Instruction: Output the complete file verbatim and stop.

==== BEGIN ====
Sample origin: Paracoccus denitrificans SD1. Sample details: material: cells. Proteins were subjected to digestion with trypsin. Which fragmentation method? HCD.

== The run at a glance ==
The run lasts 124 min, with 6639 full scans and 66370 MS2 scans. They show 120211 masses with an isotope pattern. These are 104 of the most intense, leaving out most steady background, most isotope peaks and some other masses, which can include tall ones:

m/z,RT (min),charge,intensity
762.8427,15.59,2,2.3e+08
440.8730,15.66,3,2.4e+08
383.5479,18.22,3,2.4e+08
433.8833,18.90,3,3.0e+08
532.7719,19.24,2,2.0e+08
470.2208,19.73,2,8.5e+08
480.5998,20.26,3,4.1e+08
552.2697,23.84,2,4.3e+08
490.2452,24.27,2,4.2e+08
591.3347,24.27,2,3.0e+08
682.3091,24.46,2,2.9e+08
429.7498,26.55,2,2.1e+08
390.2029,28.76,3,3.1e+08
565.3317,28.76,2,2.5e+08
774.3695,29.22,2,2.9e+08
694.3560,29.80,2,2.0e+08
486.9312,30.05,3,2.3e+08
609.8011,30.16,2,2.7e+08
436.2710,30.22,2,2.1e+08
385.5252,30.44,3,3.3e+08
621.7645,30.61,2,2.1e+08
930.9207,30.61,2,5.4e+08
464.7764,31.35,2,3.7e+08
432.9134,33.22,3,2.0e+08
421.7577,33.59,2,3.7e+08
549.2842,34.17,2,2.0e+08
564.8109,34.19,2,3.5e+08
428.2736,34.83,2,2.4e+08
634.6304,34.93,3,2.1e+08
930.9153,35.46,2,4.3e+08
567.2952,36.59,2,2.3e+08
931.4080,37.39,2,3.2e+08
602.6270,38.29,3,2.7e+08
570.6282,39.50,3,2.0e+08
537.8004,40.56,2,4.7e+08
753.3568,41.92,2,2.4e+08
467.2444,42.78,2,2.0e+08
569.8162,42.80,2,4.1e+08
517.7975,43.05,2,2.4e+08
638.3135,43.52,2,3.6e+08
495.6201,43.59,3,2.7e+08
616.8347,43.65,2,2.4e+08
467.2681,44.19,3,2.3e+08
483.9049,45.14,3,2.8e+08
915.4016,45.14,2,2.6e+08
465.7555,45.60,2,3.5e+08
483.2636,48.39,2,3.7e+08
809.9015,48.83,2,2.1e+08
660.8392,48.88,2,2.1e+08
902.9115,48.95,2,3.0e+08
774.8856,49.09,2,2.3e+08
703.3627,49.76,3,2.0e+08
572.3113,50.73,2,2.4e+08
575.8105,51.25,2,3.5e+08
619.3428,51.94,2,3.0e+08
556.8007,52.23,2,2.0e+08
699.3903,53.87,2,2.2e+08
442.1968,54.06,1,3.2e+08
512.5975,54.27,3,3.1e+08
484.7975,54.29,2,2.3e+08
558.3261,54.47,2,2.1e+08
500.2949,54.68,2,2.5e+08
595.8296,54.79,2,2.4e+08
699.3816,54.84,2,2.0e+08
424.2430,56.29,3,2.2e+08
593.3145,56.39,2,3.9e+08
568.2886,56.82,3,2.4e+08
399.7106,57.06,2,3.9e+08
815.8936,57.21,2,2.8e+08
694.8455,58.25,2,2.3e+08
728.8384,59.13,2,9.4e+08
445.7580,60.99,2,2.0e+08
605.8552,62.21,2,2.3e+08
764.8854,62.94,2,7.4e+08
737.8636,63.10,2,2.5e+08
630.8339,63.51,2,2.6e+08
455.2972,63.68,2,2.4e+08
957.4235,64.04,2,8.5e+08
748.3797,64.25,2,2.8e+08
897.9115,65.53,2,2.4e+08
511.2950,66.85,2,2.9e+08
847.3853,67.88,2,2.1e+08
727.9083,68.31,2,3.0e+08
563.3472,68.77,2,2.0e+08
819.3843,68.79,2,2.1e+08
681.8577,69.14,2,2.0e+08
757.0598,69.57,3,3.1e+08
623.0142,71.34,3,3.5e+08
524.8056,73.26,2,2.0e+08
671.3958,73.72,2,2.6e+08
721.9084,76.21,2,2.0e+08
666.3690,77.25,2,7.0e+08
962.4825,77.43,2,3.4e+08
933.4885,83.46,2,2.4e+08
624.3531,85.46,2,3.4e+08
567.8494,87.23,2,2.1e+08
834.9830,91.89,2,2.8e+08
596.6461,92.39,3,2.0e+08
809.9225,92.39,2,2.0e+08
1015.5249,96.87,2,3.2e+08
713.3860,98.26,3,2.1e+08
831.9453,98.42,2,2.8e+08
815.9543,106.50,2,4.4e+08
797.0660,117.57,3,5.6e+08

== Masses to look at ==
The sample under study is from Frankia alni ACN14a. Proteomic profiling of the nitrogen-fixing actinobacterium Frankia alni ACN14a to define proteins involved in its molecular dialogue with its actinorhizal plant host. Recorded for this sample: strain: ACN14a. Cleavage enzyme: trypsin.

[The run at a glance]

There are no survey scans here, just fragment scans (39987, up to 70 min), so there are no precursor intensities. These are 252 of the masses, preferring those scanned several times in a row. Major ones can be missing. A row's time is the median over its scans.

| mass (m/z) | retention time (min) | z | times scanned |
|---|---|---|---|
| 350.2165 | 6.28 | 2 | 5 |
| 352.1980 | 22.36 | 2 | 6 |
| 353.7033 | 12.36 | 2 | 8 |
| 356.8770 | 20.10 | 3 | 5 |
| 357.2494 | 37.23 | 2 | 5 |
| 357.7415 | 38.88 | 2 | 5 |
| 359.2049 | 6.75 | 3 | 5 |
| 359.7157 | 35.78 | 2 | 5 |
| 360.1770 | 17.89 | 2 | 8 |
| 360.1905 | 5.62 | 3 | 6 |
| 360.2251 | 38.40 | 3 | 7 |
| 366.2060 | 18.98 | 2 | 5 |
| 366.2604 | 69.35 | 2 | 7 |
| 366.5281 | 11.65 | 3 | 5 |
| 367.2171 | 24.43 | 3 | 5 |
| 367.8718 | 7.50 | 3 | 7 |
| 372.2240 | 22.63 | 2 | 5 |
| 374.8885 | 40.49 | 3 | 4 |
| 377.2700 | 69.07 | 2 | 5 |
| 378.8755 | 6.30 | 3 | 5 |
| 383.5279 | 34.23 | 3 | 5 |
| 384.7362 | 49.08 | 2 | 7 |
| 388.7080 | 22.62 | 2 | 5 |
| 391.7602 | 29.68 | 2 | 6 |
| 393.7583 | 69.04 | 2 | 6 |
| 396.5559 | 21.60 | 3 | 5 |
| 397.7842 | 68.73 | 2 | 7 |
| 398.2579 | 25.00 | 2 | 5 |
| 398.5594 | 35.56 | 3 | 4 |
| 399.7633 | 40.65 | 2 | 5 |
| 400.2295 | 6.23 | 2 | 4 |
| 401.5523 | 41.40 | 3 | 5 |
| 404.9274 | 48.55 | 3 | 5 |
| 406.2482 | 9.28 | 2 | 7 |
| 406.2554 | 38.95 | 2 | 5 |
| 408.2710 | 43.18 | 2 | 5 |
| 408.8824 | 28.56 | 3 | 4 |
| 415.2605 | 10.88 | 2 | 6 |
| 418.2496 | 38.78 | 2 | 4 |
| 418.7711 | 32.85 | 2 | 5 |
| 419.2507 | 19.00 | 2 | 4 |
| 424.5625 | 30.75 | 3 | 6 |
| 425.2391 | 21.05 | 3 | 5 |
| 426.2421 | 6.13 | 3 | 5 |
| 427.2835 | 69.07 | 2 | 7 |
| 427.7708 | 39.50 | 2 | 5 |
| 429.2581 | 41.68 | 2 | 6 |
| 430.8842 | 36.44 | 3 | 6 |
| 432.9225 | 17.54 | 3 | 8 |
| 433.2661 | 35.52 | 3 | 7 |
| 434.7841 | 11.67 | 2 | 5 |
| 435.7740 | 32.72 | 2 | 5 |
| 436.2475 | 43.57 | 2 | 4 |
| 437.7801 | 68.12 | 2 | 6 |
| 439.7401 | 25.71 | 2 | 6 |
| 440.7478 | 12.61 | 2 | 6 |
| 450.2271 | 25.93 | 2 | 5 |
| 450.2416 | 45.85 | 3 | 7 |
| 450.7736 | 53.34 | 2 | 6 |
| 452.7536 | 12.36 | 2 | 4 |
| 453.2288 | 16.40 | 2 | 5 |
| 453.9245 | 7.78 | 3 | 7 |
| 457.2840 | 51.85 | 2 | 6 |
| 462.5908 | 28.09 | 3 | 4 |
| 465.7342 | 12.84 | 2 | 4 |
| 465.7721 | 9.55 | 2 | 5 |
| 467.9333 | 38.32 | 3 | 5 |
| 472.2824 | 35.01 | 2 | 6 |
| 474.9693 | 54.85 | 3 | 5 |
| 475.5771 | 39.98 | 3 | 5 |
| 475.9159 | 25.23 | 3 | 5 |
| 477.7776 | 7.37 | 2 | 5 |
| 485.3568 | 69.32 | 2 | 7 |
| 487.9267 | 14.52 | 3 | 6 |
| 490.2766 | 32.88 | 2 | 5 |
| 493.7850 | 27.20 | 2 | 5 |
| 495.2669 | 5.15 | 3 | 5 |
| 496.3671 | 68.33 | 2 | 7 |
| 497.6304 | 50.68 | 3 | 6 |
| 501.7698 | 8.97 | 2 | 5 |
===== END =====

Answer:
Sample origin: Paracoccus denitrificans SD1. Sample details: material: cells. Proteins were subjected to digestion with trypsin. Which fragmentation method? HCD.

== The run at a glance ==
The run lasts 124 min, with 6639 full scans and 66370 MS2 scans. They show 120211 masses with an isotope pattern. These are 104 of the most intense, leaving out most steady background, most isotope peaks and some other masses, which can include tall ones:

m/z,RT (min),charge,intensity
762.8427,15.59,2,2.3e+08
440.8730,15.66,3,2.4e+08
383.5479,18.22,3,2.4e+08
433.8833,18.90,3,3.0e+08
532.7719,19.24,2,2.0e+08
470.2208,19.73,2,8.5e+08
480.5998,20.26,3,4.1e+08
552.2697,23.84,2,4.3e+08
490.2452,24.27,2,4.2e+08
591.3347,24.27,2,3.0e+08
682.3091,24.46,2,2.9e+08
429.7498,26.55,2,2.1e+08
390.2029,28.76,3,3.1e+08
565.3317,28.76,2,2.5e+08
774.3695,29.22,2,2.9e+08
694.3560,29.80,2,2.0e+08
486.9312,30.05,3,2.3e+08
609.8011,30.16,2,2.7e+08
436.2710,30.22,2,2.1e+08
385.5252,30.44,3,3.3e+08
621.7645,30.61,2,2.1e+08
930.9207,30.61,2,5.4e+08
464.7764,31.35,2,3.7e+08
432.9134,33.22,3,2.0e+08
421.7577,33.59,2,3.7e+08
549.2842,34.17,2,2.0e+08
564.8109,34.19,2,3.5e+08
428.2736,34.83,2,2.4e+08
634.6304,34.93,3,2.1e+08
930.9153,35.46,2,4.3e+08
567.2952,36.59,2,2.3e+08
931.4080,37.39,2,3.2e+08
602.6270,38.29,3,2.7e+08
570.6282,39.50,3,2.0e+08
537.8004,40.56,2,4.7e+08
753.3568,41.92,2,2.4e+08
467.2444,42.78,2,2.0e+08
569.8162,42.80,2,4.1e+08
517.7975,43.05,2,2.4e+08
638.3135,43.52,2,3.6e+08
495.6201,43.59,3,2.7e+08
616.8347,43.65,2,2.4e+08
467.2681,44.19,3,2.3e+08
483.9049,45.14,3,2.8e+08
915.4016,45.14,2,2.6e+08
465.7555,45.60,2,3.5e+08
483.2636,48.39,2,3.7e+08
809.9015,48.83,2,2.1e+08
660.8392,48.88,2,2.1e+08
902.9115,48.95,2,3.0e+08
774.8856,49.09,2,2.3e+08
703.3627,49.76,3,2.0e+08
572.3113,50.73,2,2.4e+08
575.8105,51.25,2,3.5e+08
619.3428,51.94,2,3.0e+08
556.8007,52.23,2,2.0e+08
699.3903,53.87,2,2.2e+08
442.1968,54.06,1,3.2e+08
512.5975,54.27,3,3.1e+08
484.7975,54.29,2,2.3e+08
558.3261,54.47,2,2.1e+08
500.2949,54.68,2,2.5e+08
595.8296,54.79,2,2.4e+08
699.3816,54.84,2,2.0e+08
424.2430,56.29,3,2.2e+08
593.3145,56.39,2,3.9e+08
568.2886,56.82,3,2.4e+08
399.7106,57.06,2,3.9e+08
815.8936,57.21,2,2.8e+08
694.8455,58.25,2,2.3e+08
728.8384,59.13,2,9.4e+08
445.7580,60.99,2,2.0e+08
605.8552,62.21,2,2.3e+08
764.8854,62.94,2,7.4e+08
737.8636,63.10,2,2.5e+08
630.8339,63.51,2,2.6e+08
455.2972,63.68,2,2.4e+08
957.4235,64.04,2,8.5e+08
748.3797,64.25,2,2.8e+08
897.9115,65.53,2,2.4e+08
511.2950,66.85,2,2.9e+08
847.3853,67.88,2,2.1e+08
727.9083,68.31,2,3.0e+08
563.3472,68.77,2,2.0e+08
819.3843,68.79,2,2.1e+08
681.8577,69.14,2,2.0e+08
757.0598,69.57,3,3.1e+08
623.0142,71.34,3,3.5e+08
524.8056,73.26,2,2.0e+08
671.3958,73.72,2,2.6e+08
721.9084,76.21,2,2.0e+08
666.3690,77.25,2,7.0e+08
962.4825,77.43,2,3.4e+08
933.4885,83.46,2,2.4e+08
624.3531,85.46,2,3.4e+08
567.8494,87.23,2,2.1e+08
834.9830,91.89,2,2.8e+08
596.6461,92.39,3,2.0e+08
809.9225,92.39,2,2.0e+08
1015.5249,96.87,2,3.2e+08
713.3860,98.26,3,2.1e+08
831.9453,98.42,2,2.8e+08
815.9543,106.50,2,4.4e+08
797.0660,117.57,3,5.6e+08

== Masses to look at ==
The sample under study is from Frankia alni ACN14a. Proteomic profiling of the nitrogen-fixing actinobacterium Frankia alni ACN14a to define proteins involved in its molecular dialogue with its actinorhizal plant host. Recorded for this sample: strain: ACN14a. Cleavage enzyme: trypsin.

[The run at a glance]

There are no survey scans here, just fragment scans (39987, up to 70 min), so there are no precursor intensities. These are 252 of the masses, preferring those scanned several times in a row. Major ones can be missing. A row's time is the median over its scans.

| mass (m/z) | retention time (min) | z | times scanned |
|---|---|---|---|
| 350.2165 | 6.28 | 2 | 5 |
| 352.1980 | 22.36 | 2 | 6 |
| 353.7033 | 12.36 | 2 | 8 |
| 356.8770 | 20.10 | 3 | 5 |
| 357.2494 | 37.23 | 2 | 5 |
| 357.7415 | 38.88 | 2 | 5 |
| 359.2049 | 6.75 | 3 | 5 |
| 359.7157 | 35.78 | 2 | 5 |
| 360.1770 | 17.89 | 2 | 8 |
| 360.1905 | 5.62 | 3 | 6 |
| 360.2251 | 38.40 | 3 | 7 |
| 366.2060 | 18.98 | 2 | 5 |
| 366.2604 | 69.35 | 2 | 7 |
| 366.5281 | 11.65 | 3 | 5 |
| 367.2171 | 24.43 | 3 | 5 |
| 367.8718 | 7.50 | 3 | 7 |
| 372.2240 | 22.63 | 2 | 5 |
| 374.8885 | 40.49 | 3 | 4 |
| 377.2700 | 69.07 | 2 | 5 |
| 378.8755 | 6.30 | 3 | 5 |
| 383.5279 | 34.23 | 3 | 5 |
| 384.7362 | 49.08 | 2 | 7 |
| 388.7080 | 22.62 | 2 | 5 |
| 391.7602 | 29.68 | 2 | 6 |
| 393.7583 | 69.04 | 2 | 6 |
| 396.5559 | 21.60 | 3 | 5 |
| 397.7842 | 68.73 | 2 | 7 |
| 398.2579 | 25.00 | 2 | 5 |
| 398.5594 | 35.56 | 3 | 4 |
| 399.7633 | 40.65 | 2 | 5 |
| 400.2295 | 6.23 | 2 | 4 |
| 401.5523 | 41.40 | 3 | 5 |
| 404.9274 | 48.55 | 3 | 5 |
| 406.2482 | 9.28 | 2 | 7 |
| 406.2554 | 38.95 | 2 | 5 |
| 408.2710 | 43.18 | 2 | 5 |
| 408.8824 | 28.56 | 3 | 4 |
| 415.2605 | 10.88 | 2 | 6 |
| 418.2496 | 38.78 | 2 | 4 |
| 418.7711 | 32.85 | 2 | 5 |
| 419.2507 | 19.00 | 2 | 4 |
| 424.5625 | 30.75 | 3 | 6 |
| 425.2391 | 21.05 | 3 | 5 |
| 426.2421 | 6.13 | 3 | 5 |
| 427.2835 | 69.07 | 2 | 7 |
| 427.7708 | 39.50 | 2 | 5 |
| 429.2581 | 41.68 | 2 | 6 |
| 430.8842 | 36.44 | 3 | 6 |
| 432.9225 | 17.54 | 3 | 8 |
| 433.2661 | 35.52 | 3 | 7 |
| 434.7841 | 11.67 | 2 | 5 |
| 435.7740 | 32.72 | 2 | 5 |
| 436.2475 | 43.57 | 2 | 4 |
| 437.7801 | 68.12 | 2 | 6 |
| 439.7401 | 25.71 | 2 | 6 |
| 440.7478 | 12.61 | 2 | 6 |
| 450.2271 | 25.93 | 2 | 5 |
| 450.2416 | 45.85 | 3 | 7 |
| 450.7736 | 53.34 | 2 | 6 |
| 452.7536 | 12.36 | 2 | 4 |
| 453.2288 | 16.40 | 2 | 5 |
| 453.9245 | 7.78 | 3 | 7 |
| 457.2840 | 51.85 | 2 | 6 |
| 462.5908 | 28.09 | 3 | 4 |
| 465.7342 | 12.84 | 2 | 4 |
| 465.7721 | 9.55 | 2 | 5 |
| 467.9333 | 38.32 | 3 | 5 |
| 472.2824 | 35.01 | 2 | 6 |
| 474.9693 | 54.85 | 3 | 5 |
| 475.5771 | 39.98 | 3 | 5 |
| 475.9159 | 25.23 | 3 | 5 |
| 477.7776 | 7.37 | 2 | 5 |
| 485.3568 | 69.32 | 2 | 7 |
| 487.9267 | 14.52 | 3 | 6 |
| 490.2766 | 32.88 | 2 | 5 |
| 493.7850 | 27.20 | 2 | 5 |
| 495.2669 | 5.15 | 3 | 5 |
| 496.3671 | 68.33 | 2 | 7 |
| 497.6304 | 50.68 | 3 | 6 |
| 501.7698 | 8.97 | 2 | 5 |